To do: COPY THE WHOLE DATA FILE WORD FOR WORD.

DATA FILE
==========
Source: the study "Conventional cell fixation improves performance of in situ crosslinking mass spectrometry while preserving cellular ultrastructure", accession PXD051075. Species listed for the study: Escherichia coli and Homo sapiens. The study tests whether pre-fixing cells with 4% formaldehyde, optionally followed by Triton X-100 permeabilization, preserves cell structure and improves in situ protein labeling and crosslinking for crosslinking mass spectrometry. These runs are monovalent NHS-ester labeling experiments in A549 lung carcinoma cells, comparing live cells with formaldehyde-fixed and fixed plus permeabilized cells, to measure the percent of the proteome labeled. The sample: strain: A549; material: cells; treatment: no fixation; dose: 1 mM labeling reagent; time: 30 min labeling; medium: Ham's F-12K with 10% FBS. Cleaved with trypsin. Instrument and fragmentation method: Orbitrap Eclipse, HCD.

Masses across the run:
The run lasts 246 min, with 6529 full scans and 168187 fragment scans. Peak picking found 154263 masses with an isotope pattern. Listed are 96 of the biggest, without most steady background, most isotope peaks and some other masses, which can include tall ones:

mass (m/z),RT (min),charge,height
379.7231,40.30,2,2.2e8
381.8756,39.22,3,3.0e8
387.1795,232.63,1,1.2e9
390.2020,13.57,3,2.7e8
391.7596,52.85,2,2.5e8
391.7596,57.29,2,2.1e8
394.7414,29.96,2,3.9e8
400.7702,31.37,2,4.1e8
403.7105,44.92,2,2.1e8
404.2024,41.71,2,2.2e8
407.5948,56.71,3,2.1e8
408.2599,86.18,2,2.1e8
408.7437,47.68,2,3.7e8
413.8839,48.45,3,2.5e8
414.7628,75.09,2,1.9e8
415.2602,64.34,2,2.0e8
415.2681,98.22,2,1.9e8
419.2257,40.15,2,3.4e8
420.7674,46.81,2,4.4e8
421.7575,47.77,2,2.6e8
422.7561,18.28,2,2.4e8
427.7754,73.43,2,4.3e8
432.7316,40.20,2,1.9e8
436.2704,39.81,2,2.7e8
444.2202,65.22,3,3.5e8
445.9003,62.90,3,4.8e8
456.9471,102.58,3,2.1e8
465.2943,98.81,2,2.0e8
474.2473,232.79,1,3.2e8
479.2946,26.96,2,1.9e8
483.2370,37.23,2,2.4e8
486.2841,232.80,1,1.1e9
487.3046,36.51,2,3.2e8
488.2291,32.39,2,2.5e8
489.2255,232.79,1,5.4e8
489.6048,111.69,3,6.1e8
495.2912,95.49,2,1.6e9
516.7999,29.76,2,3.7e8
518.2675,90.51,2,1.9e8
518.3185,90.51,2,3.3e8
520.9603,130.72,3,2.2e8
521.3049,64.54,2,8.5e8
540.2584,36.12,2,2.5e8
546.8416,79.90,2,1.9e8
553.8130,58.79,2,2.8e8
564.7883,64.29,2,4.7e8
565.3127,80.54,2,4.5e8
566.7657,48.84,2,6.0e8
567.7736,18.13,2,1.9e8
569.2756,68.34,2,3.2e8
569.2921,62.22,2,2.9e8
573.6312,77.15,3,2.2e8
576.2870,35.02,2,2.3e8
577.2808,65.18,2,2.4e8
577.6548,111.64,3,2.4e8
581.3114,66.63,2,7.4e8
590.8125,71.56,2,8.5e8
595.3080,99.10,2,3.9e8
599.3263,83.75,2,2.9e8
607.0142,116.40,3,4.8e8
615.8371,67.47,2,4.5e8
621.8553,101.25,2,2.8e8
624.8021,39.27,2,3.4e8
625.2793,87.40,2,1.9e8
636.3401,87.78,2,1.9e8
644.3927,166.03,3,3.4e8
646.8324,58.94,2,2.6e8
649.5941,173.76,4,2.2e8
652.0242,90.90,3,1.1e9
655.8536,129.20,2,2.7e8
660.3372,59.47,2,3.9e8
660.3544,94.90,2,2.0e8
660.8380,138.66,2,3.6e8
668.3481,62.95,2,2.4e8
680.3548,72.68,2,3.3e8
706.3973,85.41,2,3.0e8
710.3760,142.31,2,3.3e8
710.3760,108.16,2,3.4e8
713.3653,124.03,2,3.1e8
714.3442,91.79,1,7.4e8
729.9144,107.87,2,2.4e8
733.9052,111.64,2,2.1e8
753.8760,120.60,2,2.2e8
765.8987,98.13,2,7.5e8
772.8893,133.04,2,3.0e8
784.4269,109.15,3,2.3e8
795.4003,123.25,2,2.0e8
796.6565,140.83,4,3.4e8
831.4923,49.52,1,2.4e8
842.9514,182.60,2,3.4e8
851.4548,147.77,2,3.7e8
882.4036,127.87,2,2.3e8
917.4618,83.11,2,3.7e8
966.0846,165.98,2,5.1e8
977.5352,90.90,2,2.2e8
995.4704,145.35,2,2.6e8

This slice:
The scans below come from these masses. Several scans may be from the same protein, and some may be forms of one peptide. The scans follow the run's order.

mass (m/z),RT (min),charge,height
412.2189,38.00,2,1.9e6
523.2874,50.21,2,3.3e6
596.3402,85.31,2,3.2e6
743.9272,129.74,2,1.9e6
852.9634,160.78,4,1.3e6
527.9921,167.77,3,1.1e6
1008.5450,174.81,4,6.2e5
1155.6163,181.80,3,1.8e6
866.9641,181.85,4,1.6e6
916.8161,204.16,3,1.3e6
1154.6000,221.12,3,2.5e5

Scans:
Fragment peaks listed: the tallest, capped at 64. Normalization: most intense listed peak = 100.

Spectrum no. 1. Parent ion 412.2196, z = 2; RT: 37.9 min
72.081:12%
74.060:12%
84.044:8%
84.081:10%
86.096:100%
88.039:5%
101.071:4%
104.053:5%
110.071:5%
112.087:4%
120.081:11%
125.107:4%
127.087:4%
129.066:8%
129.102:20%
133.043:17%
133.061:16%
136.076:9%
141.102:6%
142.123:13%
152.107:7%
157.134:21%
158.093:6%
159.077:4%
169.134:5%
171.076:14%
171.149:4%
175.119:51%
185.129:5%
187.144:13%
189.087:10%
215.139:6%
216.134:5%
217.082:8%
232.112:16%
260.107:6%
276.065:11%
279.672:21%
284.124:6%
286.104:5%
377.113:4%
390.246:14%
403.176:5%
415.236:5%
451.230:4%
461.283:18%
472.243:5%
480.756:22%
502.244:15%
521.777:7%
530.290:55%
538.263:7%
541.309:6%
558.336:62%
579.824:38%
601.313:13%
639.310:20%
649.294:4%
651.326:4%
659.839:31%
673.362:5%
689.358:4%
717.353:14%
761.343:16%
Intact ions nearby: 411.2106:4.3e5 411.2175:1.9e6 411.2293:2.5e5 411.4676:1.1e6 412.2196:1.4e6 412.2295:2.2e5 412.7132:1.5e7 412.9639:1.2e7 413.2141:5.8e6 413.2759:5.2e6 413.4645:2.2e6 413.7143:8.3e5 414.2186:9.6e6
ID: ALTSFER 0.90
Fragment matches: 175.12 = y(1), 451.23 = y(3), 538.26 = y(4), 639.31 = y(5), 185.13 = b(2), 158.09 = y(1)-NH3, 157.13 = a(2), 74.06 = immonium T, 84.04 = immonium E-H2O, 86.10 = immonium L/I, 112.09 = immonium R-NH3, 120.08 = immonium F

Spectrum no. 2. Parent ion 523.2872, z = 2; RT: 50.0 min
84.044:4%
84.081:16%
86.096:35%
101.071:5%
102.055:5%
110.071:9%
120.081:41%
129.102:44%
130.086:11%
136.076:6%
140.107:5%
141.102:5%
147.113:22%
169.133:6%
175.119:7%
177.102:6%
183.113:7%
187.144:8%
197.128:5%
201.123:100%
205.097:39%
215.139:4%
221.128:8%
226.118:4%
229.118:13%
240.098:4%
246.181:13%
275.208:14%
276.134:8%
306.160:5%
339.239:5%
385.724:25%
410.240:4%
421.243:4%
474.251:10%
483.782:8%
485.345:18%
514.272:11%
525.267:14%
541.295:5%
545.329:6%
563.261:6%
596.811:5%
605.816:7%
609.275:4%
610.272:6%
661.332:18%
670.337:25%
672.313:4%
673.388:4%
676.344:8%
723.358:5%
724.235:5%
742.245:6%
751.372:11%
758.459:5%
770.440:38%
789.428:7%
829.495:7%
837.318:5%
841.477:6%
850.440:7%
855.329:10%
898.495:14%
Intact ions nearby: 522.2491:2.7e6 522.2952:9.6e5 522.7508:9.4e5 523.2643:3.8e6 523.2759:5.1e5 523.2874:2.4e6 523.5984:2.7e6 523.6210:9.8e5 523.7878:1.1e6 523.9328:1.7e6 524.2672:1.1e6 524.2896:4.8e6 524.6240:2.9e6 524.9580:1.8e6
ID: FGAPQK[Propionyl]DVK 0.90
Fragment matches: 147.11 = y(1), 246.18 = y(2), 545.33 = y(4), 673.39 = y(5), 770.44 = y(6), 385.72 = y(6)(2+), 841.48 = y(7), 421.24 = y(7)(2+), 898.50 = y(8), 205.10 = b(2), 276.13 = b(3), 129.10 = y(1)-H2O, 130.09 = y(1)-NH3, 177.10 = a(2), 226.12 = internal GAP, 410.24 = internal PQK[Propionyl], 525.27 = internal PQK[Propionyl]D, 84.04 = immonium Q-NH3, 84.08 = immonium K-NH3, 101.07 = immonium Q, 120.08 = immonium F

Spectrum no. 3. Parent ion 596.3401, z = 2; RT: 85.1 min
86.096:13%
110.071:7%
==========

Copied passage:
Source: the study "Conventional cell fixation improves performance of in situ crosslinking mass spectrometry while preserving cellular ultrastructure", accession PXD051075. Species listed for the study: Escherichia coli and Homo sapiens. The study tests whether pre-fixing cells with 4% formaldehyde, optionally followed by Triton X-100 permeabilization, preserves cell structure and improves in situ protein labeling and crosslinking for crosslinking mass spectrometry. These runs are monovalent NHS-ester labeling experiments in A549 lung carcinoma cells, comparing live cells with formaldehyde-fixed and fixed plus permeabilized cells, to measure the percent of the proteome labeled. The sample: strain: A549; material: cells; treatment: no fixation; dose: 1 mM labeling reagent; time: 30 min labeling; medium: Ham's F-12K with 10% FBS. Cleaved with trypsin. Instrument and fragmentation method: Orbitrap Eclipse, HCD.

Masses across the run:
The run lasts 246 min, with 6529 full scans and 168187 fragment scans. Peak picking found 154263 masses with an isotope pattern. Listed are 96 of the biggest, without most steady background, most isotope peaks and some other masses, which can include tall ones:

mass (m/z),RT (min),charge,height
379.7231,40.30,2,2.2e8
381.8756,39.22,3,3.0e8
387.1795,232.63,1,1.2e9
390.2020,13.57,3,2.7e8
391.7596,52.85,2,2.5e8
391.7596,57.29,2,2.1e8
394.7414,29.96,2,3.9e8
400.7702,31.37,2,4.1e8
403.7105,44.92,2,2.1e8
404.2024,41.71,2,2.2e8
407.5948,56.71,3,2.1e8
408.2599,86.18,2,2.1e8
408.7437,47.68,2,3.7e8
413.8839,48.45,3,2.5e8
414.7628,75.09,2,1.9e8
415.2602,64.34,2,2.0e8
415.2681,98.22,2,1.9e8
419.2257,40.15,2,3.4e8
420.7674,46.81,2,4.4e8
421.7575,47.77,2,2.6e8
422.7561,18.28,2,2.4e8
427.7754,73.43,2,4.3e8
432.7316,40.20,2,1.9e8
436.2704,39.81,2,2.7e8
444.2202,65.22,3,3.5e8
445.9003,62.90,3,4.8e8
456.9471,102.58,3,2.1e8
465.2943,98.81,2,2.0e8
474.2473,232.79,1,3.2e8
479.2946,26.96,2,1.9e8
483.2370,37.23,2,2.4e8
486.2841,232.80,1,1.1e9
487.3046,36.51,2,3.2e8
488.2291,32.39,2,2.5e8
489.2255,232.79,1,5.4e8
489.6048,111.69,3,6.1e8
495.2912,95.49,2,1.6e9
516.7999,29.76,2,3.7e8
518.2675,90.51,2,1.9e8
518.3185,90.51,2,3.3e8
520.9603,130.72,3,2.2e8
521.3049,64.54,2,8.5e8
540.2584,36.12,2,2.5e8
546.8416,79.90,2,1.9e8
553.8130,58.79,2,2.8e8
564.7883,64.29,2,4.7e8
565.3127,80.54,2,4.5e8
566.7657,48.84,2,6.0e8
567.7736,18.13,2,1.9e8
569.2756,68.34,2,3.2e8
569.2921,62.22,2,2.9e8
573.6312,77.15,3,2.2e8
576.2870,35.02,2,2.3e8
577.2808,65.18,2,2.4e8
577.6548,111.64,3,2.4e8
581.3114,66.63,2,7.4e8
590.8125,71.56,2,8.5e8
595.3080,99.10,2,3.9e8
599.3263,83.75,2,2.9e8
607.0142,116.40,3,4.8e8
615.8371,67.47,2,4.5e8
621.8553,101.25,2,2.8e8
624.8021,39.27,2,3.4e8
625.2793,87.40,2,1.9e8
636.3401,87.78,2,1.9e8
644.3927,166.03,3,3.4e8
646.8324,58.94,2,2.6e8
649.5941,173.76,4,2.2e8
652.0242,90.90,3,1.1e9
655.8536,129.20,2,2.7e8
660.3372,59.47,2,3.9e8
660.3544,94.90,2,2.0e8
660.8380,138.66,2,3.6e8
668.3481,62.95,2,2.4e8
680.3548,72.68,2,3.3e8
706.3973,85.41,2,3.0e8
710.3760,142.31,2,3.3e8
710.3760,108.16,2,3.4e8
713.3653,124.03,2,3.1e8
714.3442,91.79,1,7.4e8
729.9144,107.87,2,2.4e8
733.9052,111.64,2,2.1e8
753.8760,120.60,2,2.2e8
765.8987,98.13,2,7.5e8
772.8893,133.04,2,3.0e8
784.4269,109.15,3,2.3e8
795.4003,123.25,2,2.0e8
796.6565,140.83,4,3.4e8
831.4923,49.52,1,2.4e8
842.9514,182.60,2,3.4e8
851.4548,147.77,2,3.7e8
882.4036,127.87,2,2.3e8
917.4618,83.11,2,3.7e8
966.0846,165.98,2,5.1e8
977.5352,90.90,2,2.2e8
995.4704,145.35,2,2.6e8

This slice:
The scans below come from these masses. Several scans may be from the same protein, and some may be forms of one peptide. The scans follow the run's order.

mass (m/z),RT (min),charge,height
412.2189,38.00,2,1.9e6
523.2874,50.21,2,3.3e6
596.3402,85.31,2,3.2e6
743.9272,129.74,2,1.9e6
852.9634,160.78,4,1.3e6
527.9921,167.77,3,1.1e6
1008.5450,174.81,4,6.2e5
1155.6163,181.80,3,1.8e6
866.9641,181.85,4,1.6e6
916.8161,204.16,3,1.3e6
1154.6000,221.12,3,2.5e5

Scans:
Fragment peaks listed: the tallest, capped at 64. Normalization: most intense listed peak = 100.

Spectrum no. 1. Parent ion 412.2196, z = 2; RT: 37.9 min
72.081:12%
74.060:12%
84.044:8%
84.081:10%
86.096:100%
88.039:5%
101.071:4%
104.053:5%
110.071:5%
112.087:4%
120.081:11%
125.107:4%
127.087:4%
129.066:8%
129.102:20%
133.043:17%
133.061:16%
136.076:9%
141.102:6%
142.123:13%
152.107:7%
157.134:21%
158.093:6%
159.077:4%
169.134:5%
171.076:14%
171.149:4%
175.119:51%
185.129:5%
187.144:13%
189.087:10%
215.139:6%
216.134:5%
217.082:8%
232.112:16%
260.107:6%
276.065:11%
279.672:21%
284.124:6%
286.104:5%
377.113:4%
390.246:14%
403.176:5%
415.236:5%
451.230:4%
461.283:18%
472.243:5%
480.756:22%
502.244:15%
521.777:7%
530.290:55%
538.263:7%
541.309:6%
558.336:62%
579.824:38%
601.313:13%
639.310:20%
649.294:4%
651.326:4%
659.839:31%
673.362:5%
689.358:4%
717.353:14%
761.343:16%
Intact ions nearby: 411.2106:4.3e5 411.2175:1.9e6 411.2293:2.5e5 411.4676:1.1e6 412.2196:1.4e6 412.2295:2.2e5 412.7132:1.5e7 412.9639:1.2e7 413.2141:5.8e6 413.2759:5.2e6 413.4645:2.2e6 413.7143:8.3e5 414.2186:9.6e6
ID: ALTSFER 0.90
Fragment matches: 175.12 = y(1), 451.23 = y(3), 538.26 = y(4), 639.31 = y(5), 185.13 = b(2), 158.09 = y(1)-NH3, 157.13 = a(2), 74.06 = immonium T, 84.04 = immonium E-H2O, 86.10 = immonium L/I, 112.09 = immonium R-NH3, 120.08 = immonium F

Spectrum no. 2. Parent ion 523.2872, z = 2; RT: 50.0 min
84.044:4%
84.081:16%
86.096:35%
101.071:5%
102.055:5%
110.071:9%
120.081:41%
129.102:44%
130.086:11%
136.076:6%
140.107:5%
141.102:5%
147.113:22%
169.133:6%
175.119:7%
177.102:6%
183.113:7%
187.144:8%
197.128:5%
201.123:100%
205.097:39%
215.139:4%
221.128:8%
226.118:4%
229.118:13%
240.098:4%
246.181:13%
275.208:14%
276.134:8%
306.160:5%
339.239:5%
385.724:25%
410.240:4%
421.243:4%
474.251:10%
483.782:8%
485.345:18%
514.272:11%
525.267:14%
541.295:5%
545.329:6%
563.261:6%
596.811:5%
605.816:7%
609.275:4%
610.272:6%
661.332:18%
670.337:25%
672.313:4%
673.388:4%
676.344:8%
723.358:5%
724.235:5%
742.245:6%
751.372:11%
758.459:5%
770.440:38%
789.428:7%
829.495:7%
837.318:5%
841.477:6%
850.440:7%
855.329:10%
898.495:14%
Intact ions nearby: 522.2491:2.7e6 522.2952:9.6e5 522.7508:9.4e5 523.2643:3.8e6 523.2759:5.1e5 523.2874:2.4e6 523.5984:2.7e6 523.6210:9.8e5 523.7878:1.1e6 523.9328:1.7e6 524.2672:1.1e6 524.2896:4.8e6 524.6240:2.9e6 524.9580:1.8e6
ID: FGAPQK[Propionyl]DVK 0.90
Fragment matches: 147.11 = y(1), 246.18 = y(2), 545.33 = y(4), 673.39 = y(5), 770.44 = y(6), 385.72 = y(6)(2+), 841.48 = y(7), 421.24 = y(7)(2+), 898.50 = y(8), 205.10 = b(2), 276.13 = b(3), 129.10 = y(1)-H2O, 130.09 = y(1)-NH3, 177.10 = a(2), 226.12 = internal GAP, 410.24 = internal PQK[Propionyl], 525.27 = internal PQK[Propionyl]D, 84.04 = immonium Q-NH3, 84.08 = immonium K-NH3, 101.07 = immonium Q, 120.08 = immonium F

Spectrum no. 3. Parent ion 596.3401, z = 2; RT: 85.1 min
86.096:13%
110.071:7%